The Speed Deterrents on our Roads
Britain’s roads have been subject to speed restrictions for an awfully long time, 1865 in fact, when steam powered road vehicles were limited to 2mph in built up areas, and had to be preceded by a man carrying a red flag.
In 1896 the first speeding fine for an internal combustion engine car was given to Walter Arnold, for tearing through East Peckham at 8mph, and it cost him one shilling.
Things have certainly changed and technology has delivered upholders of the law and speed limit enforcers some very sophisticated pieces of equipment indeed.
The most common and most recognisable speed limit enforcer, is the Gatso camera which has been with us since 1992, although for the first eleven years of its road side existence, it wasn’t that recognisable because it was coloured battleship grey.
After much lobbying the government changed the law and the roadside cameras had to be high-viz yellow, to underline to motorists that they were safety cameras at potential or actual traffic black spots, and not just speed traps.
The Gatso is a radar based device that can calculate how fast an approaching vehicle is travelling at. If the machine measures the speed as above the advised limit, it will take a number of photos utilising a powerful flash gun system, of the rear of the vehicle to include the registration plate.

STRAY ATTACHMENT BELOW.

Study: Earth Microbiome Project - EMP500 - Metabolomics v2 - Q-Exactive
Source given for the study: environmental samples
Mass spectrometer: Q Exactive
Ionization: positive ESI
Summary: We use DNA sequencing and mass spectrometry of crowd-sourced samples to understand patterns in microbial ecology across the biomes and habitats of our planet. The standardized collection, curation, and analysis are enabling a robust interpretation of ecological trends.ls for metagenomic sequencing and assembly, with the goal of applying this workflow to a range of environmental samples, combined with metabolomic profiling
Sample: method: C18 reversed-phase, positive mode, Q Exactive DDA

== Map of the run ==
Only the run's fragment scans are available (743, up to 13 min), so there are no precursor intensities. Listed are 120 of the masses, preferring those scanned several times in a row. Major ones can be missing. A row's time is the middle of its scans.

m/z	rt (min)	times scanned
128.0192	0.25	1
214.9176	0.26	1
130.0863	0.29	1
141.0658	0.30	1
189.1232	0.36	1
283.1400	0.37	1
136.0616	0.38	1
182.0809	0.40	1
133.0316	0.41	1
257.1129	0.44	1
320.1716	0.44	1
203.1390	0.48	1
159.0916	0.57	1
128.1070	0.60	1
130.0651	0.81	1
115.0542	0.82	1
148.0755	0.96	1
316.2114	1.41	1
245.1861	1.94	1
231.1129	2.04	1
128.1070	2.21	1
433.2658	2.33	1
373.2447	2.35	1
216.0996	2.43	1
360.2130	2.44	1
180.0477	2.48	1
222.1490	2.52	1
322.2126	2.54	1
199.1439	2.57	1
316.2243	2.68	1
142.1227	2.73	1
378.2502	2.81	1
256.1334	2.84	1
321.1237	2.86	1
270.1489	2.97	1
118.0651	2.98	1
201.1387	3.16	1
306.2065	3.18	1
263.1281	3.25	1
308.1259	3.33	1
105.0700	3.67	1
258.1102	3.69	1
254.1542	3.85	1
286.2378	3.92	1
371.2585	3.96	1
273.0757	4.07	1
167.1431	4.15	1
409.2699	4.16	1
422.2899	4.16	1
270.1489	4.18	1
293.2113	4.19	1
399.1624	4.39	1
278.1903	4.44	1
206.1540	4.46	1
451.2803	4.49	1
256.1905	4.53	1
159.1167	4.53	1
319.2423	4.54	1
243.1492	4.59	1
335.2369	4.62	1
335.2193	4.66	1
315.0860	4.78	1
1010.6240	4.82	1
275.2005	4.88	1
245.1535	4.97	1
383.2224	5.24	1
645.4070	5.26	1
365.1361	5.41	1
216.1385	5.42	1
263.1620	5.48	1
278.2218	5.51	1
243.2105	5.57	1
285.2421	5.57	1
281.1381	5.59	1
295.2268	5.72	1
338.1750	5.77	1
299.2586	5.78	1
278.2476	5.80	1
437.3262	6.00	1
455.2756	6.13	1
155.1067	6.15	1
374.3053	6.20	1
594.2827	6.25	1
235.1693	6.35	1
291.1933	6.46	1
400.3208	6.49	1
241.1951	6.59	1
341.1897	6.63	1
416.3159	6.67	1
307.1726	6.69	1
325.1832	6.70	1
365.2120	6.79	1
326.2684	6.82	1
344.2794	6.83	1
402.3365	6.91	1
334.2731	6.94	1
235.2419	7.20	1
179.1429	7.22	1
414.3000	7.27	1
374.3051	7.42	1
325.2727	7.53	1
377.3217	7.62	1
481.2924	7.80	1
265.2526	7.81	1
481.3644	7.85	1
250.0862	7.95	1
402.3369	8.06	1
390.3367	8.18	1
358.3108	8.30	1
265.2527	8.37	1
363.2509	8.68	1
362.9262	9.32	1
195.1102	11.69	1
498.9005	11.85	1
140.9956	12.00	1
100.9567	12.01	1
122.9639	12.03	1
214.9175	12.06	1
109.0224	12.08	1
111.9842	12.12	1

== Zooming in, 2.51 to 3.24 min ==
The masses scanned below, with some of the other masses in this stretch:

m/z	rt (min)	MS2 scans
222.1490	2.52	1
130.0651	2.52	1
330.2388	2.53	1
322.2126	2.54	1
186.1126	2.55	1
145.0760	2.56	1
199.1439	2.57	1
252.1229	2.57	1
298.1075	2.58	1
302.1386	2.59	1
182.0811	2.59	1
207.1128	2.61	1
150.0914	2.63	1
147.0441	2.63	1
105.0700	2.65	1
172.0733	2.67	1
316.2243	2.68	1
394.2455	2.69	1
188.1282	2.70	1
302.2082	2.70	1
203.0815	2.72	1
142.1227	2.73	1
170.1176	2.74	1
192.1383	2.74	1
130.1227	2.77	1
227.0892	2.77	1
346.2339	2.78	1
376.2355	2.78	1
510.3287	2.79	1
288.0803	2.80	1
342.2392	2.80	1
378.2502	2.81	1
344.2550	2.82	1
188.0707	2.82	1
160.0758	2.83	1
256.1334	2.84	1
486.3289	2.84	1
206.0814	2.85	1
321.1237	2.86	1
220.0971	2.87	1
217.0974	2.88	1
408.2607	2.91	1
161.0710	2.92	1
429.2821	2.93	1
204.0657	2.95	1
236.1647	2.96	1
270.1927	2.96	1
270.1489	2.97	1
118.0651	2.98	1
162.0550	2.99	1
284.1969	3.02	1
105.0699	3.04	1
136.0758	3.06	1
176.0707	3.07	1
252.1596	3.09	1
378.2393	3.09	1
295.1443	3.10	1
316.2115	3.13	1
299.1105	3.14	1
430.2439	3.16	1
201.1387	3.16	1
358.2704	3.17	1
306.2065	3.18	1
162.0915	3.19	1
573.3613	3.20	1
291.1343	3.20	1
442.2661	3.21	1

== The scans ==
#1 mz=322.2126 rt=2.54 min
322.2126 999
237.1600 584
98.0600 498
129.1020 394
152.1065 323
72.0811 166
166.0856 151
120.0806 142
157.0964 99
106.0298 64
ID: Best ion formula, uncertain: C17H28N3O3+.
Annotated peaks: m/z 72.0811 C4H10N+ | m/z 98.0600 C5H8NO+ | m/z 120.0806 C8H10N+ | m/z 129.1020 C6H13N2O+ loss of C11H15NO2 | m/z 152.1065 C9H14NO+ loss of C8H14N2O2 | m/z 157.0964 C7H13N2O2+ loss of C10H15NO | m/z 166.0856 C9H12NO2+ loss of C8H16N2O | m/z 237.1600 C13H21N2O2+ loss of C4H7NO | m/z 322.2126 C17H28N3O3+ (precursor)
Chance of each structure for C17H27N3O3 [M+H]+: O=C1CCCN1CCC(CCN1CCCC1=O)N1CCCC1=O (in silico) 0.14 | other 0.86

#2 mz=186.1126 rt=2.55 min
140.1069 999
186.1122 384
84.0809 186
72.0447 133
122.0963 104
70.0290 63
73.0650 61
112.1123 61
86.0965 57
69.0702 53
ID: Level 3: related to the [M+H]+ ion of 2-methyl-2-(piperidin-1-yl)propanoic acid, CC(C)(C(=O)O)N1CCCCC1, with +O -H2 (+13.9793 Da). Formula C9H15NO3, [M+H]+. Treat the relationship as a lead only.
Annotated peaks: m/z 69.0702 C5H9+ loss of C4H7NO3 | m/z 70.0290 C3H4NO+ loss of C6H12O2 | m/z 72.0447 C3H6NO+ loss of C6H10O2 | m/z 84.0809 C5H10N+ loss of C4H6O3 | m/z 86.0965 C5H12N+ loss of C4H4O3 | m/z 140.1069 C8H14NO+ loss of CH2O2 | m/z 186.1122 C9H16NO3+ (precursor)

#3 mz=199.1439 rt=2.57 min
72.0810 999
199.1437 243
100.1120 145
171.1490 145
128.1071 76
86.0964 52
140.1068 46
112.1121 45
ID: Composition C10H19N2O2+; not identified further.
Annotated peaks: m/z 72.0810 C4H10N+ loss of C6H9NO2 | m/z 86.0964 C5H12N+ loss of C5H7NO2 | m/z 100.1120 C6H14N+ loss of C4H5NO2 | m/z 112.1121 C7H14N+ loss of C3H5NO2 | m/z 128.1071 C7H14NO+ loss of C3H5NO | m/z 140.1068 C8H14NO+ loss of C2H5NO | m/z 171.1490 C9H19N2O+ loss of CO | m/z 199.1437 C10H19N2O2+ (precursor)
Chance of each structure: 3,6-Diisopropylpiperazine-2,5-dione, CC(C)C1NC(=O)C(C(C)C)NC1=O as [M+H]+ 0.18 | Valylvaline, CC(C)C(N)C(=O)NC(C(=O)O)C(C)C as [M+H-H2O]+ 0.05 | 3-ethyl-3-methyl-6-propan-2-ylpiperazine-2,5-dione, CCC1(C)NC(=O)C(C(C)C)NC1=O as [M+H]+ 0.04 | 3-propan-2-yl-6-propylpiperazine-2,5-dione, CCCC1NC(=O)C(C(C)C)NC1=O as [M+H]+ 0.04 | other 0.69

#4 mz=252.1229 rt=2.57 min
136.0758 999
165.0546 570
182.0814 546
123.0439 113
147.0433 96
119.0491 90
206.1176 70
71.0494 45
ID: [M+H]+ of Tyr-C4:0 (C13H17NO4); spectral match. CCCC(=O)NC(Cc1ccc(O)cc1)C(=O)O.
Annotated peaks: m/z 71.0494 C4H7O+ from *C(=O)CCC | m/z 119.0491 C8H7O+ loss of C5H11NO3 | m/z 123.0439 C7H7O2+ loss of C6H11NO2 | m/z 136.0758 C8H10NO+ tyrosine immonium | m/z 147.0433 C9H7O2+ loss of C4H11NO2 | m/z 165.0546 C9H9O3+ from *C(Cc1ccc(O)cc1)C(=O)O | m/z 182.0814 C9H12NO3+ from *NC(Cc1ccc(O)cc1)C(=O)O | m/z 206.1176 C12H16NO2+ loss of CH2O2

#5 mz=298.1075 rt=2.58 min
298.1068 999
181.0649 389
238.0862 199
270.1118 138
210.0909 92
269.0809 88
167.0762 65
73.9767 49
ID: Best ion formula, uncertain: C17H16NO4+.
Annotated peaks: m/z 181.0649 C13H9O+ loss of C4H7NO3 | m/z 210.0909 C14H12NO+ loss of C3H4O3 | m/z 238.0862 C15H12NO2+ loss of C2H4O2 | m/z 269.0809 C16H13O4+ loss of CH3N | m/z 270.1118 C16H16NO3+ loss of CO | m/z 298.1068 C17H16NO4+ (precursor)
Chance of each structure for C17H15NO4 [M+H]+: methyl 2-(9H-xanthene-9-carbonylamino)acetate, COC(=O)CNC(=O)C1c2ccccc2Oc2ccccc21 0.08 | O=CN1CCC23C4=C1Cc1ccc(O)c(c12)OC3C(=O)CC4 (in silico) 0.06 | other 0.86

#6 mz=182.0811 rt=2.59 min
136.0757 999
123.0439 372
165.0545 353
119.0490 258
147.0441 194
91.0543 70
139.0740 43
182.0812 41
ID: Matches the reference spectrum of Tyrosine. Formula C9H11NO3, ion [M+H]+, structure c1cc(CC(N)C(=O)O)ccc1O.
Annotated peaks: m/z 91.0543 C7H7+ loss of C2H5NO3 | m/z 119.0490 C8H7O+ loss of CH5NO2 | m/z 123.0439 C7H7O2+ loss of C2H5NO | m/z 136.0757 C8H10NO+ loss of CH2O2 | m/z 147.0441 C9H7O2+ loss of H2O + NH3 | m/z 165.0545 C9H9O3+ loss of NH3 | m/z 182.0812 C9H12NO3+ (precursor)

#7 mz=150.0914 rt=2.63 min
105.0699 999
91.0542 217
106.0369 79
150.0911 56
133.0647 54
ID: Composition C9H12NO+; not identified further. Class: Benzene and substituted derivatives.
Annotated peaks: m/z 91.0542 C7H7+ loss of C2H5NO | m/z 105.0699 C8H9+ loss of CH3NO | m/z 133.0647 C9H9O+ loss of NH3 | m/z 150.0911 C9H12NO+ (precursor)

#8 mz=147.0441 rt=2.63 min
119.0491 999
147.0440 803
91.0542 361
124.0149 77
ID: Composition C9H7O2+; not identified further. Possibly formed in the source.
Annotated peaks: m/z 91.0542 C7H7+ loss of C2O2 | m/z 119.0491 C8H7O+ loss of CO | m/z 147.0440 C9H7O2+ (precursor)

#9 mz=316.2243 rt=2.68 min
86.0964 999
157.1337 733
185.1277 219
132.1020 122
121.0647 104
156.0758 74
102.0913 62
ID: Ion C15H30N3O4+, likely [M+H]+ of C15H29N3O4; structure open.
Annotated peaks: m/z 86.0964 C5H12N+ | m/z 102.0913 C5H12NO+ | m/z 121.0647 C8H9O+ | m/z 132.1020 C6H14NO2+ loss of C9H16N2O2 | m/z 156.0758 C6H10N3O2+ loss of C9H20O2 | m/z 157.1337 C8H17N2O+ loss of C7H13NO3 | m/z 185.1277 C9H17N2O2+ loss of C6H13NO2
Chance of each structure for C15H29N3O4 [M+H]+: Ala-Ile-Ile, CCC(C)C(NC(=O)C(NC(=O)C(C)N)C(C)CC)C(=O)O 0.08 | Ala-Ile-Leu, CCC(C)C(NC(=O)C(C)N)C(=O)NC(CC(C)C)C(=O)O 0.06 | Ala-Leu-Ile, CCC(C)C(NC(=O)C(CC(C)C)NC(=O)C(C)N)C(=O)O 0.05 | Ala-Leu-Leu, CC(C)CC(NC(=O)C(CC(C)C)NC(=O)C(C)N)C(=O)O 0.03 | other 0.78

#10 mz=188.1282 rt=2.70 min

The camera is aimed at the rear to avoid the flash startling or momentarily blinding the driver. The pictures are taken on a back ground of white lines painted on the road. The lines are spaced at the equivalent of 5mph gaps, and can therefore, with a series of shots, provided secondary proof of the speed of the vehicle passing over them. This is a legal requirement.
The Gatso contains programming that enables it to identify the vehicle going passed, by measuring its length and determining whether it is a car, a car and trailer, a truck, and applies the appropriate speed limit accordingly.
The only measure of dispute that can be made is because the registered owner of the vehicle will receive the speeding notice, and may not have been the driver at the time.
Not so with the slightly later model of the Truvelo camera. This similar looking device, is triggered by vehicles passing over sensor strips in the road surface, and photographs the front of the vehicle, its flash system using infra-red light, not affecting the driver, but taking his or her picture sat behind the wheel of the vehicle and showing the registration plate as well. No debate here.